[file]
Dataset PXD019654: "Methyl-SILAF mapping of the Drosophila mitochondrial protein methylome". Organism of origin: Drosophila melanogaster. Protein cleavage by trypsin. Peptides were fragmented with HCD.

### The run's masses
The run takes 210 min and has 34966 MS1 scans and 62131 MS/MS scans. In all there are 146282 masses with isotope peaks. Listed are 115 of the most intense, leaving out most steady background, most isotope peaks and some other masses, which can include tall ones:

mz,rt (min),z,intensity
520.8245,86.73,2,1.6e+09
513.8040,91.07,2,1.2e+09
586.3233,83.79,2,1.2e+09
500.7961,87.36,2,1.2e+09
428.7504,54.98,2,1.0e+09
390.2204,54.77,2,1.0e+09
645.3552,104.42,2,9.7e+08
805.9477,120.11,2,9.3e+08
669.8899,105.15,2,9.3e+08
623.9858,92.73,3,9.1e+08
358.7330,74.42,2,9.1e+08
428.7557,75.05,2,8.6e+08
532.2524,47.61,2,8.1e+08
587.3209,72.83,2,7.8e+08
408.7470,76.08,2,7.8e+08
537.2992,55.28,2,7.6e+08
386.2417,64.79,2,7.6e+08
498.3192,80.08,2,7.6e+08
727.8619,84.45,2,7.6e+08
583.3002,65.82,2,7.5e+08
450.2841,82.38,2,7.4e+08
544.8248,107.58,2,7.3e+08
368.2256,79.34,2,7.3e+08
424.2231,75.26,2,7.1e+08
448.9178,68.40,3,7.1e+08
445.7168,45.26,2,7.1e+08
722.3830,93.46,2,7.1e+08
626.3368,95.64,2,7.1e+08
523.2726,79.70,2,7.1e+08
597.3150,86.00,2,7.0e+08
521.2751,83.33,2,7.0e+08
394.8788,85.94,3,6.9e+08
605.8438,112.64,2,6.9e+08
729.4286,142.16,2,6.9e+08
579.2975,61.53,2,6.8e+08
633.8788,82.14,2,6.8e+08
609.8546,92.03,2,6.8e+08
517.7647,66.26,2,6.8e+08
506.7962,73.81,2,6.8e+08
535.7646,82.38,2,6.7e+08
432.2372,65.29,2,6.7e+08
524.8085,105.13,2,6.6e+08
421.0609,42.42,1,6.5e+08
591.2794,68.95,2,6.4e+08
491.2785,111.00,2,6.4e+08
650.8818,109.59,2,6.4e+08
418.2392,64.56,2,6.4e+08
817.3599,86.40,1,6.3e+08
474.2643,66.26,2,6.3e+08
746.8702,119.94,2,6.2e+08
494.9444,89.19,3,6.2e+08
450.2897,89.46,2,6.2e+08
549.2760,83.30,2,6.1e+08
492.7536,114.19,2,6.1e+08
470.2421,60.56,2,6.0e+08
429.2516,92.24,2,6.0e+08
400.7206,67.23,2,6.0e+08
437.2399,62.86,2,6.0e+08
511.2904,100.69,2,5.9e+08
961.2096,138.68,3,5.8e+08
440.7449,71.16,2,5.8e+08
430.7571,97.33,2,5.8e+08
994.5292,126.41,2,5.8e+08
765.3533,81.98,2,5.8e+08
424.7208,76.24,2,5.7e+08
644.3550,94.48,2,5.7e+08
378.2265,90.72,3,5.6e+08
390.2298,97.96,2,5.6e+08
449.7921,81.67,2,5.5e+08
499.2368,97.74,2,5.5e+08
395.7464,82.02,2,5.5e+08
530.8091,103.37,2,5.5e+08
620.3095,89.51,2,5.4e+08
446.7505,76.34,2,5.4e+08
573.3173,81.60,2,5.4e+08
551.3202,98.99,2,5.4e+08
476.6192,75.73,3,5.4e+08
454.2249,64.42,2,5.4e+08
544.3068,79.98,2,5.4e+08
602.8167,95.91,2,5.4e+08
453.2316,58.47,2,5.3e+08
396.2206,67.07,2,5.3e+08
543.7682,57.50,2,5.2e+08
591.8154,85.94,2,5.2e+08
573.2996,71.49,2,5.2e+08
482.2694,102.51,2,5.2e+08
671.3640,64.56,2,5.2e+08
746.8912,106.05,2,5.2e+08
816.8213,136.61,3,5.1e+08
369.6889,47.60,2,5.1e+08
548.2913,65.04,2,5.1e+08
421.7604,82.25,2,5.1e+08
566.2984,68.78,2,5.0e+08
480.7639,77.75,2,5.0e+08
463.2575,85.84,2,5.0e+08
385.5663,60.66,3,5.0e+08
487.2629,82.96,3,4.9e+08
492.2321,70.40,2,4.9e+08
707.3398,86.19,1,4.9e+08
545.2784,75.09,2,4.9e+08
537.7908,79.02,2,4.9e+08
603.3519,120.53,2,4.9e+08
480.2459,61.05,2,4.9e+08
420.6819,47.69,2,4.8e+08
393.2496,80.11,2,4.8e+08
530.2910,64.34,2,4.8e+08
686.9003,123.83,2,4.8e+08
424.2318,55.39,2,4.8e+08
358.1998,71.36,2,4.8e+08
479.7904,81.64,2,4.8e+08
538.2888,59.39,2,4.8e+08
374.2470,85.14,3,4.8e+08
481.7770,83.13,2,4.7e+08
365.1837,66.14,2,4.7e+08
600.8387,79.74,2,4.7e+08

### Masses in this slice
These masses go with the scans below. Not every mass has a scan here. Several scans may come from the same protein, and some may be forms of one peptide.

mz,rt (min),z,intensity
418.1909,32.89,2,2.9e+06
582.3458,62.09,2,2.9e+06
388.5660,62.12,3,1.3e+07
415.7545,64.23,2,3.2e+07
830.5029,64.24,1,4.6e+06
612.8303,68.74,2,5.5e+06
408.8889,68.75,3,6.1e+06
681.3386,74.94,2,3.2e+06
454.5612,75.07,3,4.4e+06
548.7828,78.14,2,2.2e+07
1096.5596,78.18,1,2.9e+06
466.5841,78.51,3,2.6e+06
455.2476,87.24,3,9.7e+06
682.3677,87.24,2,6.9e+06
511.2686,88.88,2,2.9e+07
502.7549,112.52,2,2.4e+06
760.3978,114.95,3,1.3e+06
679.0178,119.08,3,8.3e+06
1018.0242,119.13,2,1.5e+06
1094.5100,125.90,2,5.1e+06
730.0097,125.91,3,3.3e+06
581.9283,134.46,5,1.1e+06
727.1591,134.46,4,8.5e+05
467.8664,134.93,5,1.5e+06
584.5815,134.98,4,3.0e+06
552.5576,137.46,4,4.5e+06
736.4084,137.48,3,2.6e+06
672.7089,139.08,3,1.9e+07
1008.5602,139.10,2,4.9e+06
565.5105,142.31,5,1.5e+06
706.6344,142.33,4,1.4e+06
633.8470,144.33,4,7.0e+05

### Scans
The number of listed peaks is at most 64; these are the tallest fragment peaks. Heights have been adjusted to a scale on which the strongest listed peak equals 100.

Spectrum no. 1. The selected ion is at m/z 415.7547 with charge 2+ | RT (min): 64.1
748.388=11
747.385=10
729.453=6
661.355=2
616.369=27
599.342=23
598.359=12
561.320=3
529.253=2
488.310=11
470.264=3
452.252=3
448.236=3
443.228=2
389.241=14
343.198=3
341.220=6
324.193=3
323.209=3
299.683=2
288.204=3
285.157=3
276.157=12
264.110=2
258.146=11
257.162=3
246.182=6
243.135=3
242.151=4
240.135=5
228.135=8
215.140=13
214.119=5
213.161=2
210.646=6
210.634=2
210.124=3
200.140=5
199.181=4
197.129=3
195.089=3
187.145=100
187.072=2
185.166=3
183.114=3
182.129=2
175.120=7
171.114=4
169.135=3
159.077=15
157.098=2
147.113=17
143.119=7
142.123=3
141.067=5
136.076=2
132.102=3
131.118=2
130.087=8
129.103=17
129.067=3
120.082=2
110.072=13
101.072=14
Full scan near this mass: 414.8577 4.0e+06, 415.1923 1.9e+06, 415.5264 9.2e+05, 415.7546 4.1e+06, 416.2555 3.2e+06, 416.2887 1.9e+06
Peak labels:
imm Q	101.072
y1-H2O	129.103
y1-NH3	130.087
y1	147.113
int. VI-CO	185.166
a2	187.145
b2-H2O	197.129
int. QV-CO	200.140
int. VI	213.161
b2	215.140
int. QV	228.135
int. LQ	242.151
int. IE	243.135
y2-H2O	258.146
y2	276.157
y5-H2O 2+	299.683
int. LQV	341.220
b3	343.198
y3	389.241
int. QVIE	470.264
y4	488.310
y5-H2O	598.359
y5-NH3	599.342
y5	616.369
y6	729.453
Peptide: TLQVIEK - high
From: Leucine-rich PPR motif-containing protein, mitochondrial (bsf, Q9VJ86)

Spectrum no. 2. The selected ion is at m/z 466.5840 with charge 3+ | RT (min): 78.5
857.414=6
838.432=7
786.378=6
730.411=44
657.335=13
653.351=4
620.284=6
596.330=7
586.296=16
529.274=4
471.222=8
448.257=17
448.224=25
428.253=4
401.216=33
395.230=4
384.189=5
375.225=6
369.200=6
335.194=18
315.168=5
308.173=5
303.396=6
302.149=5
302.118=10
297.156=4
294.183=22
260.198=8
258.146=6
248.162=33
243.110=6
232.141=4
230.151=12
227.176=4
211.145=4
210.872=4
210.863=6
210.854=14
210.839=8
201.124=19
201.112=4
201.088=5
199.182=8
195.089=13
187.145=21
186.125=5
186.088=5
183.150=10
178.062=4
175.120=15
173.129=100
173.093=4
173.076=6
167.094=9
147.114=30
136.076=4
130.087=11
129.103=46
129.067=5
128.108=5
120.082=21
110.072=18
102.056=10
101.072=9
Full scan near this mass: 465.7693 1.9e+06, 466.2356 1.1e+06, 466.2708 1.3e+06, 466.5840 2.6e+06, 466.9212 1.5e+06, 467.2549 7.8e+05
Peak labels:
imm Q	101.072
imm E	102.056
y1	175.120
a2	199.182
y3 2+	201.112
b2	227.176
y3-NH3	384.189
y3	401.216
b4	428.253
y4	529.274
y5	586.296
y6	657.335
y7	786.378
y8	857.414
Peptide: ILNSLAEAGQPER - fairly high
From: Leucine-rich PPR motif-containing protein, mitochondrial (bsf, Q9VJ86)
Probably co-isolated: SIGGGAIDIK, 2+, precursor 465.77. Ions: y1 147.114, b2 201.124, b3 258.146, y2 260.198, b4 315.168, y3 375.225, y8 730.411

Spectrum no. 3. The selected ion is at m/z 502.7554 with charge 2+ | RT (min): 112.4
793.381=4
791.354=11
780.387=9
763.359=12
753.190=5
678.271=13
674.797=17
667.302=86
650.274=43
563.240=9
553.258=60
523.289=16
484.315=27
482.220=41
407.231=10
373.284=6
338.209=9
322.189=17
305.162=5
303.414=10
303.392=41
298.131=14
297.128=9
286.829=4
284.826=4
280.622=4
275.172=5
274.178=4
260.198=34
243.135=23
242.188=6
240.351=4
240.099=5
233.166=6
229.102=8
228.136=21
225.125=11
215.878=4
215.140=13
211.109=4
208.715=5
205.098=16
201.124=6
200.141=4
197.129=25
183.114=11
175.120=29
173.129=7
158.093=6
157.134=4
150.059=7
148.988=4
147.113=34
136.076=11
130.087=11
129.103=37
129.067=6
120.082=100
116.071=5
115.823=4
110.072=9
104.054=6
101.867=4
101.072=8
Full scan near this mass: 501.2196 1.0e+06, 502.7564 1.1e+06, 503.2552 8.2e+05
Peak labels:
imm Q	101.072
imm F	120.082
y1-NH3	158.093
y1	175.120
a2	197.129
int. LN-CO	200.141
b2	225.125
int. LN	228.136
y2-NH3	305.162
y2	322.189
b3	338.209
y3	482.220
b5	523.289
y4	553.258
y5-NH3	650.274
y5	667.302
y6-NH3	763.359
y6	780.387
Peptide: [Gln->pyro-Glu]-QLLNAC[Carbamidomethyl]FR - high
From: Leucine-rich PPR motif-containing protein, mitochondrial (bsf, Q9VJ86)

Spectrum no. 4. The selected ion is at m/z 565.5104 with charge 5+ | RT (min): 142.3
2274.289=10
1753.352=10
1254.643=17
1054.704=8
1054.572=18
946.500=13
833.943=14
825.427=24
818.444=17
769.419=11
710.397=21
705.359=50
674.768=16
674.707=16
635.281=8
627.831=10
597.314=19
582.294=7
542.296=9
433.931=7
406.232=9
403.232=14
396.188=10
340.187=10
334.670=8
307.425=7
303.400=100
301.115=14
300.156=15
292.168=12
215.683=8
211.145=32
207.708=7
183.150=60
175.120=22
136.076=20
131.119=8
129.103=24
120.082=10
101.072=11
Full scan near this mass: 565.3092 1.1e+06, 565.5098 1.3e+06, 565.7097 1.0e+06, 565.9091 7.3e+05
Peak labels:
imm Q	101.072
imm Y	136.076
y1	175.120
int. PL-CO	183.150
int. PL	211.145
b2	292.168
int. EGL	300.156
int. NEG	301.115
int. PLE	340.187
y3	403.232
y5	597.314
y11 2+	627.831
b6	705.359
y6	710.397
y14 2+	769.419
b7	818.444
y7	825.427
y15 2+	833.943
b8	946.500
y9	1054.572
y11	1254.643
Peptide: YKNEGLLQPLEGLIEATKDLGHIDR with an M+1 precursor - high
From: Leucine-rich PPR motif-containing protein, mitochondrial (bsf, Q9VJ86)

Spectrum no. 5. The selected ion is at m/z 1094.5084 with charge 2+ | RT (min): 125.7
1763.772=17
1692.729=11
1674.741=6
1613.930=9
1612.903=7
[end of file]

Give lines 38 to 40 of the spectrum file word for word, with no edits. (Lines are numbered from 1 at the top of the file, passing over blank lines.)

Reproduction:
729.4286,142.16,2,6.9e+08
579.2975,61.53,2,6.8e+08
633.8788,82.14,2,6.8e+08